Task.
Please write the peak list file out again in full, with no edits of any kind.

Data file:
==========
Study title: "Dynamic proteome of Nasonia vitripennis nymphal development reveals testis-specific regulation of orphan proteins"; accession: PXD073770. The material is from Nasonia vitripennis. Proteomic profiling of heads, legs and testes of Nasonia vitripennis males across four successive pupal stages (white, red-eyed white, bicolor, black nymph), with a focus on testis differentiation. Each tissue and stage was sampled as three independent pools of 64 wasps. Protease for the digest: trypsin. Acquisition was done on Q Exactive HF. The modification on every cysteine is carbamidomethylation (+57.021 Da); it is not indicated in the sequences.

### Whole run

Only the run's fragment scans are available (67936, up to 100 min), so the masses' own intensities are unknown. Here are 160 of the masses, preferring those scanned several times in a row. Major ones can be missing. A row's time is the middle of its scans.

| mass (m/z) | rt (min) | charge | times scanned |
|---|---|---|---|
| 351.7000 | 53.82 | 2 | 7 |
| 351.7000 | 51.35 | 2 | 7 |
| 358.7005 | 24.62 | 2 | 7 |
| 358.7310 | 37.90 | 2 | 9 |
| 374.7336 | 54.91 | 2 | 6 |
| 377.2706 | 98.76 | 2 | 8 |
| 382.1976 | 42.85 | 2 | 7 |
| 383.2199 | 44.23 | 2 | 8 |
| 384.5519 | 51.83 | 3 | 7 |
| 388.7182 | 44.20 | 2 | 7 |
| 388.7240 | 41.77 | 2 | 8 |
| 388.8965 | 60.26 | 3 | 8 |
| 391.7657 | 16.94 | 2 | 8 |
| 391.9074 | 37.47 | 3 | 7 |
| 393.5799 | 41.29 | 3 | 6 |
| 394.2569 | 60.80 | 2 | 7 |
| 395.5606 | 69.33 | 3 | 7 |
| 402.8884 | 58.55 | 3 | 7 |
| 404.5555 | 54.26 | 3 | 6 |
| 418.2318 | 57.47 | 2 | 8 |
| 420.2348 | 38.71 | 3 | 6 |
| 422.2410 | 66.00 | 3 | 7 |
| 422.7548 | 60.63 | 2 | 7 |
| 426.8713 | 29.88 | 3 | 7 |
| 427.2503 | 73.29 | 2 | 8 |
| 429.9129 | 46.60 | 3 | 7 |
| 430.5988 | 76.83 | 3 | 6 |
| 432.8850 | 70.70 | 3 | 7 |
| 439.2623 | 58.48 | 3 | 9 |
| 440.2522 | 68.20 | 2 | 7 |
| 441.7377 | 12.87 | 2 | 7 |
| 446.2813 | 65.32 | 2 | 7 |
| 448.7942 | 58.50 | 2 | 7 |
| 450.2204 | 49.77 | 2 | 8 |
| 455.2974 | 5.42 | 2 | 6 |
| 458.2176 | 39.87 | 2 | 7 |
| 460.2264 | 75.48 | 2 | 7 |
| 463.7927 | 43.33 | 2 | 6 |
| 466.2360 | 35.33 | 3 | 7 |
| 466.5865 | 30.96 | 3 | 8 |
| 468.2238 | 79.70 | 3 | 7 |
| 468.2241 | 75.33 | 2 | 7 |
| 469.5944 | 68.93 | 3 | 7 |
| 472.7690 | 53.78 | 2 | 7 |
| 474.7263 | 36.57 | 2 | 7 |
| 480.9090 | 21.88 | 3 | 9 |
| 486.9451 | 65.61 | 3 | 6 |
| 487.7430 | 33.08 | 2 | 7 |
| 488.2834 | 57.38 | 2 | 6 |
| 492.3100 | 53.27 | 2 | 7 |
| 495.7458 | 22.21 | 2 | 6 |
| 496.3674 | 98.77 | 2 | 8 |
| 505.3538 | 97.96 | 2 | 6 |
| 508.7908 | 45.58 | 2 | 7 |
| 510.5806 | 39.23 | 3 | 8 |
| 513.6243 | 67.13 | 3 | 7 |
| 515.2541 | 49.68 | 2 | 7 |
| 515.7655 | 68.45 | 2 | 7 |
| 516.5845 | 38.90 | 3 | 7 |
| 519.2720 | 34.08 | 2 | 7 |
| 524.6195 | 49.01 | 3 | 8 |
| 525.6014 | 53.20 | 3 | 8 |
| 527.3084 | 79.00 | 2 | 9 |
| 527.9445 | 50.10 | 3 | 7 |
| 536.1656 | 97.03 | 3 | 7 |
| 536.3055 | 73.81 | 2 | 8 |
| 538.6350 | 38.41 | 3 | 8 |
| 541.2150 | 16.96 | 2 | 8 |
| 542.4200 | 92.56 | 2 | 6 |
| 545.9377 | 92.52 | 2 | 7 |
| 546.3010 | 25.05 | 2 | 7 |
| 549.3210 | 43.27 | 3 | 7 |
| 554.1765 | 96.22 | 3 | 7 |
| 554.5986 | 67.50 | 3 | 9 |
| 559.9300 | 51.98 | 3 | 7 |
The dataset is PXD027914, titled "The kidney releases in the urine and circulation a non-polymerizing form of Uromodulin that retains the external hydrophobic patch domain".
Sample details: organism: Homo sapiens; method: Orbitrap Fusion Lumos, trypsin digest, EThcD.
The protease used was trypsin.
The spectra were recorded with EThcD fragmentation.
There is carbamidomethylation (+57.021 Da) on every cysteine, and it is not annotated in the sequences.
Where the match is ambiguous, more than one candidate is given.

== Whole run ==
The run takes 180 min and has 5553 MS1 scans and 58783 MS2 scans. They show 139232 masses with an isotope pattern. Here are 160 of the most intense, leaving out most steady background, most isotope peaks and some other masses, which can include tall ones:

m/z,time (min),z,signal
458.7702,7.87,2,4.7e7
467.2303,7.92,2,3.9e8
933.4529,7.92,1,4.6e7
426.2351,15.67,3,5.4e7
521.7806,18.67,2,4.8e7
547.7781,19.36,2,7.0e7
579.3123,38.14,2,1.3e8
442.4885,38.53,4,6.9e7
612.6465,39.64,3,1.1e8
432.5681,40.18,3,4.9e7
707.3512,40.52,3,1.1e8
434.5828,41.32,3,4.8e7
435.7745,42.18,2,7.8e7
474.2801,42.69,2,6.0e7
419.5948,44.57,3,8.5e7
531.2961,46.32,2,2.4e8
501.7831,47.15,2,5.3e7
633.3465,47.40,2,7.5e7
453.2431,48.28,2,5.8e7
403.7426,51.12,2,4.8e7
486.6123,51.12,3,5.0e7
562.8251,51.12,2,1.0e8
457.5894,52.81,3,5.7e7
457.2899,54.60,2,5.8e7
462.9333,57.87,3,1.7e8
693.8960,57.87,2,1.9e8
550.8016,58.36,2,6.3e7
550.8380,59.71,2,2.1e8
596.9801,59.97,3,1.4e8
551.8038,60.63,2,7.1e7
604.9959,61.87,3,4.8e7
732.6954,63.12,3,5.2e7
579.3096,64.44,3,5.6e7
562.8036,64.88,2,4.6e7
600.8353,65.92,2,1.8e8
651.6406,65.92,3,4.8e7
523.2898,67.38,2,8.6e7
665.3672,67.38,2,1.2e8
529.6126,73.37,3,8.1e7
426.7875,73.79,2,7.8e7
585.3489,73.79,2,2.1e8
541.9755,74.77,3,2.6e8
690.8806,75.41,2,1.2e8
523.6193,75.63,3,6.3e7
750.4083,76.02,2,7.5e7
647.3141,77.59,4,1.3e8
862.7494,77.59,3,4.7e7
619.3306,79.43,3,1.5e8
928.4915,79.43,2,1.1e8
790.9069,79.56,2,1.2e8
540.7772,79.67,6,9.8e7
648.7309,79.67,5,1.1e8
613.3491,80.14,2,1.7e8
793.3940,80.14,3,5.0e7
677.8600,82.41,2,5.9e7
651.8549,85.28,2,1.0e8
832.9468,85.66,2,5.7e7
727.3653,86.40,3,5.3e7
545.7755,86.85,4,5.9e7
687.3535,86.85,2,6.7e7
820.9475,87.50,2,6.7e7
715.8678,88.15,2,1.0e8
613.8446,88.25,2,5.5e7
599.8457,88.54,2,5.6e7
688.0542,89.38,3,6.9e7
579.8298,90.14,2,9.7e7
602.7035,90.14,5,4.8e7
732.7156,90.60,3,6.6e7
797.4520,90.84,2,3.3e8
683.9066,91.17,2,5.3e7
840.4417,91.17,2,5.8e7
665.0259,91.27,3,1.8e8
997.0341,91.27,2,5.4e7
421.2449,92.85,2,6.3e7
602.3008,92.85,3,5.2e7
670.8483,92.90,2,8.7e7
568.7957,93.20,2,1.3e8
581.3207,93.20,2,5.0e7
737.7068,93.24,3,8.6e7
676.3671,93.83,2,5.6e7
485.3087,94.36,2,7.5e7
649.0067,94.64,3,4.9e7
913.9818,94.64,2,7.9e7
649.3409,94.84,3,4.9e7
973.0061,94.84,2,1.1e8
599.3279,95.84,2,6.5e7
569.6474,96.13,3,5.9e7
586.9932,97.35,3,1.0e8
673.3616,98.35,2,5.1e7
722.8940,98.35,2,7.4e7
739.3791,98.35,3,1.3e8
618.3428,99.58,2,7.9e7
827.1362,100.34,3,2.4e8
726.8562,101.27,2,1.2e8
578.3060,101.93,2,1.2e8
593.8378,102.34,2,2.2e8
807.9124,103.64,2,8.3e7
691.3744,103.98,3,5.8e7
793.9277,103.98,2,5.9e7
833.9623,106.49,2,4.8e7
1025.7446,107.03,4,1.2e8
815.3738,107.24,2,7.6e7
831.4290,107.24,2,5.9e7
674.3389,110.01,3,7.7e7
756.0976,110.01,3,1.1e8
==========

Study title: "Dynamic proteome of Nasonia vitripennis nymphal development reveals testis-specific regulation of orphan proteins"; accession: PXD073770. The material is from Nasonia vitripennis. Proteomic profiling of heads, legs and testes of Nasonia vitripennis males across four successive pupal stages (white, red-eyed white, bicolor, black nymph), with a focus on testis differentiation. Each tissue and stage was sampled as three independent pools of 64 wasps. Protease for the digest: trypsin. Acquisition was done on Q Exactive HF. The modification on every cysteine is carbamidomethylation (+57.021 Da); it is not indicated in the sequences.

### Whole run

Only the run's fragment scans are available (67936, up to 100 min), so the masses' own intensities are unknown. Here are 160 of the masses, preferring those scanned several times in a row. Major ones can be missing. A row's time is the middle of its scans.

| mass (m/z) | rt (min) | charge | times scanned |
|---|---|---|---|
| 351.7000 | 53.82 | 2 | 7 |
| 351.7000 | 51.35 | 2 | 7 |
| 358.7005 | 24.62 | 2 | 7 |
| 358.7310 | 37.90 | 2 | 9 |
| 374.7336 | 54.91 | 2 | 6 |
| 377.2706 | 98.76 | 2 | 8 |
| 382.1976 | 42.85 | 2 | 7 |
| 383.2199 | 44.23 | 2 | 8 |
| 384.5519 | 51.83 | 3 | 7 |
| 388.7182 | 44.20 | 2 | 7 |
| 388.7240 | 41.77 | 2 | 8 |
| 388.8965 | 60.26 | 3 | 8 |
| 391.7657 | 16.94 | 2 | 8 |
| 391.9074 | 37.47 | 3 | 7 |
| 393.5799 | 41.29 | 3 | 6 |
| 394.2569 | 60.80 | 2 | 7 |
| 395.5606 | 69.33 | 3 | 7 |
| 402.8884 | 58.55 | 3 | 7 |
| 404.5555 | 54.26 | 3 | 6 |
| 418.2318 | 57.47 | 2 | 8 |
| 420.2348 | 38.71 | 3 | 6 |
| 422.2410 | 66.00 | 3 | 7 |
| 422.7548 | 60.63 | 2 | 7 |
| 426.8713 | 29.88 | 3 | 7 |
| 427.2503 | 73.29 | 2 | 8 |
| 429.9129 | 46.60 | 3 | 7 |
| 430.5988 | 76.83 | 3 | 6 |
| 432.8850 | 70.70 | 3 | 7 |
| 439.2623 | 58.48 | 3 | 9 |
| 440.2522 | 68.20 | 2 | 7 |
| 441.7377 | 12.87 | 2 | 7 |
| 446.2813 | 65.32 | 2 | 7 |
| 448.7942 | 58.50 | 2 | 7 |
| 450.2204 | 49.77 | 2 | 8 |
| 455.2974 | 5.42 | 2 | 6 |
| 458.2176 | 39.87 | 2 | 7 |
| 460.2264 | 75.48 | 2 | 7 |
| 463.7927 | 43.33 | 2 | 6 |
| 466.2360 | 35.33 | 3 | 7 |
| 466.5865 | 30.96 | 3 | 8 |
| 468.2238 | 79.70 | 3 | 7 |
| 468.2241 | 75.33 | 2 | 7 |
| 469.5944 | 68.93 | 3 | 7 |
| 472.7690 | 53.78 | 2 | 7 |
| 474.7263 | 36.57 | 2 | 7 |
| 480.9090 | 21.88 | 3 | 9 |
| 486.9451 | 65.61 | 3 | 6 |
| 487.7430 | 33.08 | 2 | 7 |
| 488.2834 | 57.38 | 2 | 6 |
| 492.3100 | 53.27 | 2 | 7 |
| 495.7458 | 22.21 | 2 | 6 |
| 496.3674 | 98.77 | 2 | 8 |
| 505.3538 | 97.96 | 2 | 6 |
| 508.7908 | 45.58 | 2 | 7 |
| 510.5806 | 39.23 | 3 | 8 |
| 513.6243 | 67.13 | 3 | 7 |
| 515.2541 | 49.68 | 2 | 7 |
| 515.7655 | 68.45 | 2 | 7 |
| 516.5845 | 38.90 | 3 | 7 |
| 519.2720 | 34.08 | 2 | 7 |
| 524.6195 | 49.01 | 3 | 8 |
| 525.6014 | 53.20 | 3 | 8 |
| 527.3084 | 79.00 | 2 | 9 |
| 527.9445 | 50.10 | 3 | 7 |
| 536.1656 | 97.03 | 3 | 7 |
| 536.3055 | 73.81 | 2 | 8 |
| 538.6350 | 38.41 | 3 | 8 |
| 541.2150 | 16.96 | 2 | 8 |
| 542.4200 | 92.56 | 2 | 6 |
| 545.9377 | 92.52 | 2 | 7 |
| 546.3010 | 25.05 | 2 | 7 |
| 549.3210 | 43.27 | 3 | 7 |
| 554.1765 | 96.22 | 3 | 7 |
| 554.5986 | 67.50 | 3 | 9 |
| 559.9300 | 51.98 | 3 | 7 |
The dataset is PXD027914, titled "The kidney releases in the urine and circulation a non-polymerizing form of Uromodulin that retains the external hydrophobic patch domain".
Sample details: organism: Homo sapiens; method: Orbitrap Fusion Lumos, trypsin digest, EThcD.
The protease used was trypsin.
The spectra were recorded with EThcD fragmentation.
There is carbamidomethylation (+57.021 Da) on every cysteine, and it is not annotated in the sequences.
Where the match is ambiguous, more than one candidate is given.

== Whole run ==
The run takes 180 min and has 5553 MS1 scans and 58783 MS2 scans. They show 139232 masses with an isotope pattern. Here are 160 of the most intense, leaving out most steady background, most isotope peaks and some other masses, which can include tall ones:

m/z,time (min),z,signal
458.7702,7.87,2,4.7e7
467.2303,7.92,2,3.9e8
933.4529,7.92,1,4.6e7
426.2351,15.67,3,5.4e7
521.7806,18.67,2,4.8e7
547.7781,19.36,2,7.0e7
579.3123,38.14,2,1.3e8
442.4885,38.53,4,6.9e7
612.6465,39.64,3,1.1e8
432.5681,40.18,3,4.9e7
707.3512,40.52,3,1.1e8
434.5828,41.32,3,4.8e7
435.7745,42.18,2,7.8e7
474.2801,42.69,2,6.0e7
419.5948,44.57,3,8.5e7
531.2961,46.32,2,2.4e8
501.7831,47.15,2,5.3e7
633.3465,47.40,2,7.5e7
453.2431,48.28,2,5.8e7
403.7426,51.12,2,4.8e7
486.6123,51.12,3,5.0e7
562.8251,51.12,2,1.0e8
457.5894,52.81,3,5.7e7
457.2899,54.60,2,5.8e7
462.9333,57.87,3,1.7e8
693.8960,57.87,2,1.9e8
550.8016,58.36,2,6.3e7
550.8380,59.71,2,2.1e8
596.9801,59.97,3,1.4e8
551.8038,60.63,2,7.1e7
604.9959,61.87,3,4.8e7
732.6954,63.12,3,5.2e7
579.3096,64.44,3,5.6e7
562.8036,64.88,2,4.6e7
600.8353,65.92,2,1.8e8
651.6406,65.92,3,4.8e7
523.2898,67.38,2,8.6e7
665.3672,67.38,2,1.2e8
529.6126,73.37,3,8.1e7
426.7875,73.79,2,7.8e7
585.3489,73.79,2,2.1e8
541.9755,74.77,3,2.6e8
690.8806,75.41,2,1.2e8
523.6193,75.63,3,6.3e7
750.4083,76.02,2,7.5e7
647.3141,77.59,4,1.3e8
862.7494,77.59,3,4.7e7
619.3306,79.43,3,1.5e8
928.4915,79.43,2,1.1e8
790.9069,79.56,2,1.2e8
540.7772,79.67,6,9.8e7
648.7309,79.67,5,1.1e8
613.3491,80.14,2,1.7e8
793.3940,80.14,3,5.0e7
677.8600,82.41,2,5.9e7
651.8549,85.28,2,1.0e8
832.9468,85.66,2,5.7e7
727.3653,86.40,3,5.3e7
545.7755,86.85,4,5.9e7
687.3535,86.85,2,6.7e7
820.9475,87.50,2,6.7e7
715.8678,88.15,2,1.0e8
613.8446,88.25,2,5.5e7
599.8457,88.54,2,5.6e7
688.0542,89.38,3,6.9e7
579.8298,90.14,2,9.7e7
602.7035,90.14,5,4.8e7
732.7156,90.60,3,6.6e7
797.4520,90.84,2,3.3e8
683.9066,91.17,2,5.3e7
840.4417,91.17,2,5.8e7
665.0259,91.27,3,1.8e8
997.0341,91.27,2,5.4e7
421.2449,92.85,2,6.3e7
602.3008,92.85,3,5.2e7
670.8483,92.90,2,8.7e7
568.7957,93.20,2,1.3e8
581.3207,93.20,2,5.0e7
737.7068,93.24,3,8.6e7
676.3671,93.83,2,5.6e7
485.3087,94.36,2,7.5e7
649.0067,94.64,3,4.9e7
913.9818,94.64,2,7.9e7
649.3409,94.84,3,4.9e7
973.0061,94.84,2,1.1e8
599.3279,95.84,2,6.5e7
569.6474,96.13,3,5.9e7
586.9932,97.35,3,1.0e8
673.3616,98.35,2,5.1e7
722.8940,98.35,2,7.4e7
739.3791,98.35,3,1.3e8
618.3428,99.58,2,7.9e7
827.1362,100.34,3,2.4e8
726.8562,101.27,2,1.2e8
578.3060,101.93,2,1.2e8
593.8378,102.34,2,2.2e8
807.9124,103.64,2,8.3e7
691.3744,103.98,3,5.8e7
793.9277,103.98,2,5.9e7
833.9623,106.49,2,4.8e7
1025.7446,107.03,4,1.2e8
815.3738,107.24,2,7.6e7
831.4290,107.24,2,5.9e7
674.3389,110.01,3,7.7e7
756.0976,110.01,3,1.1e8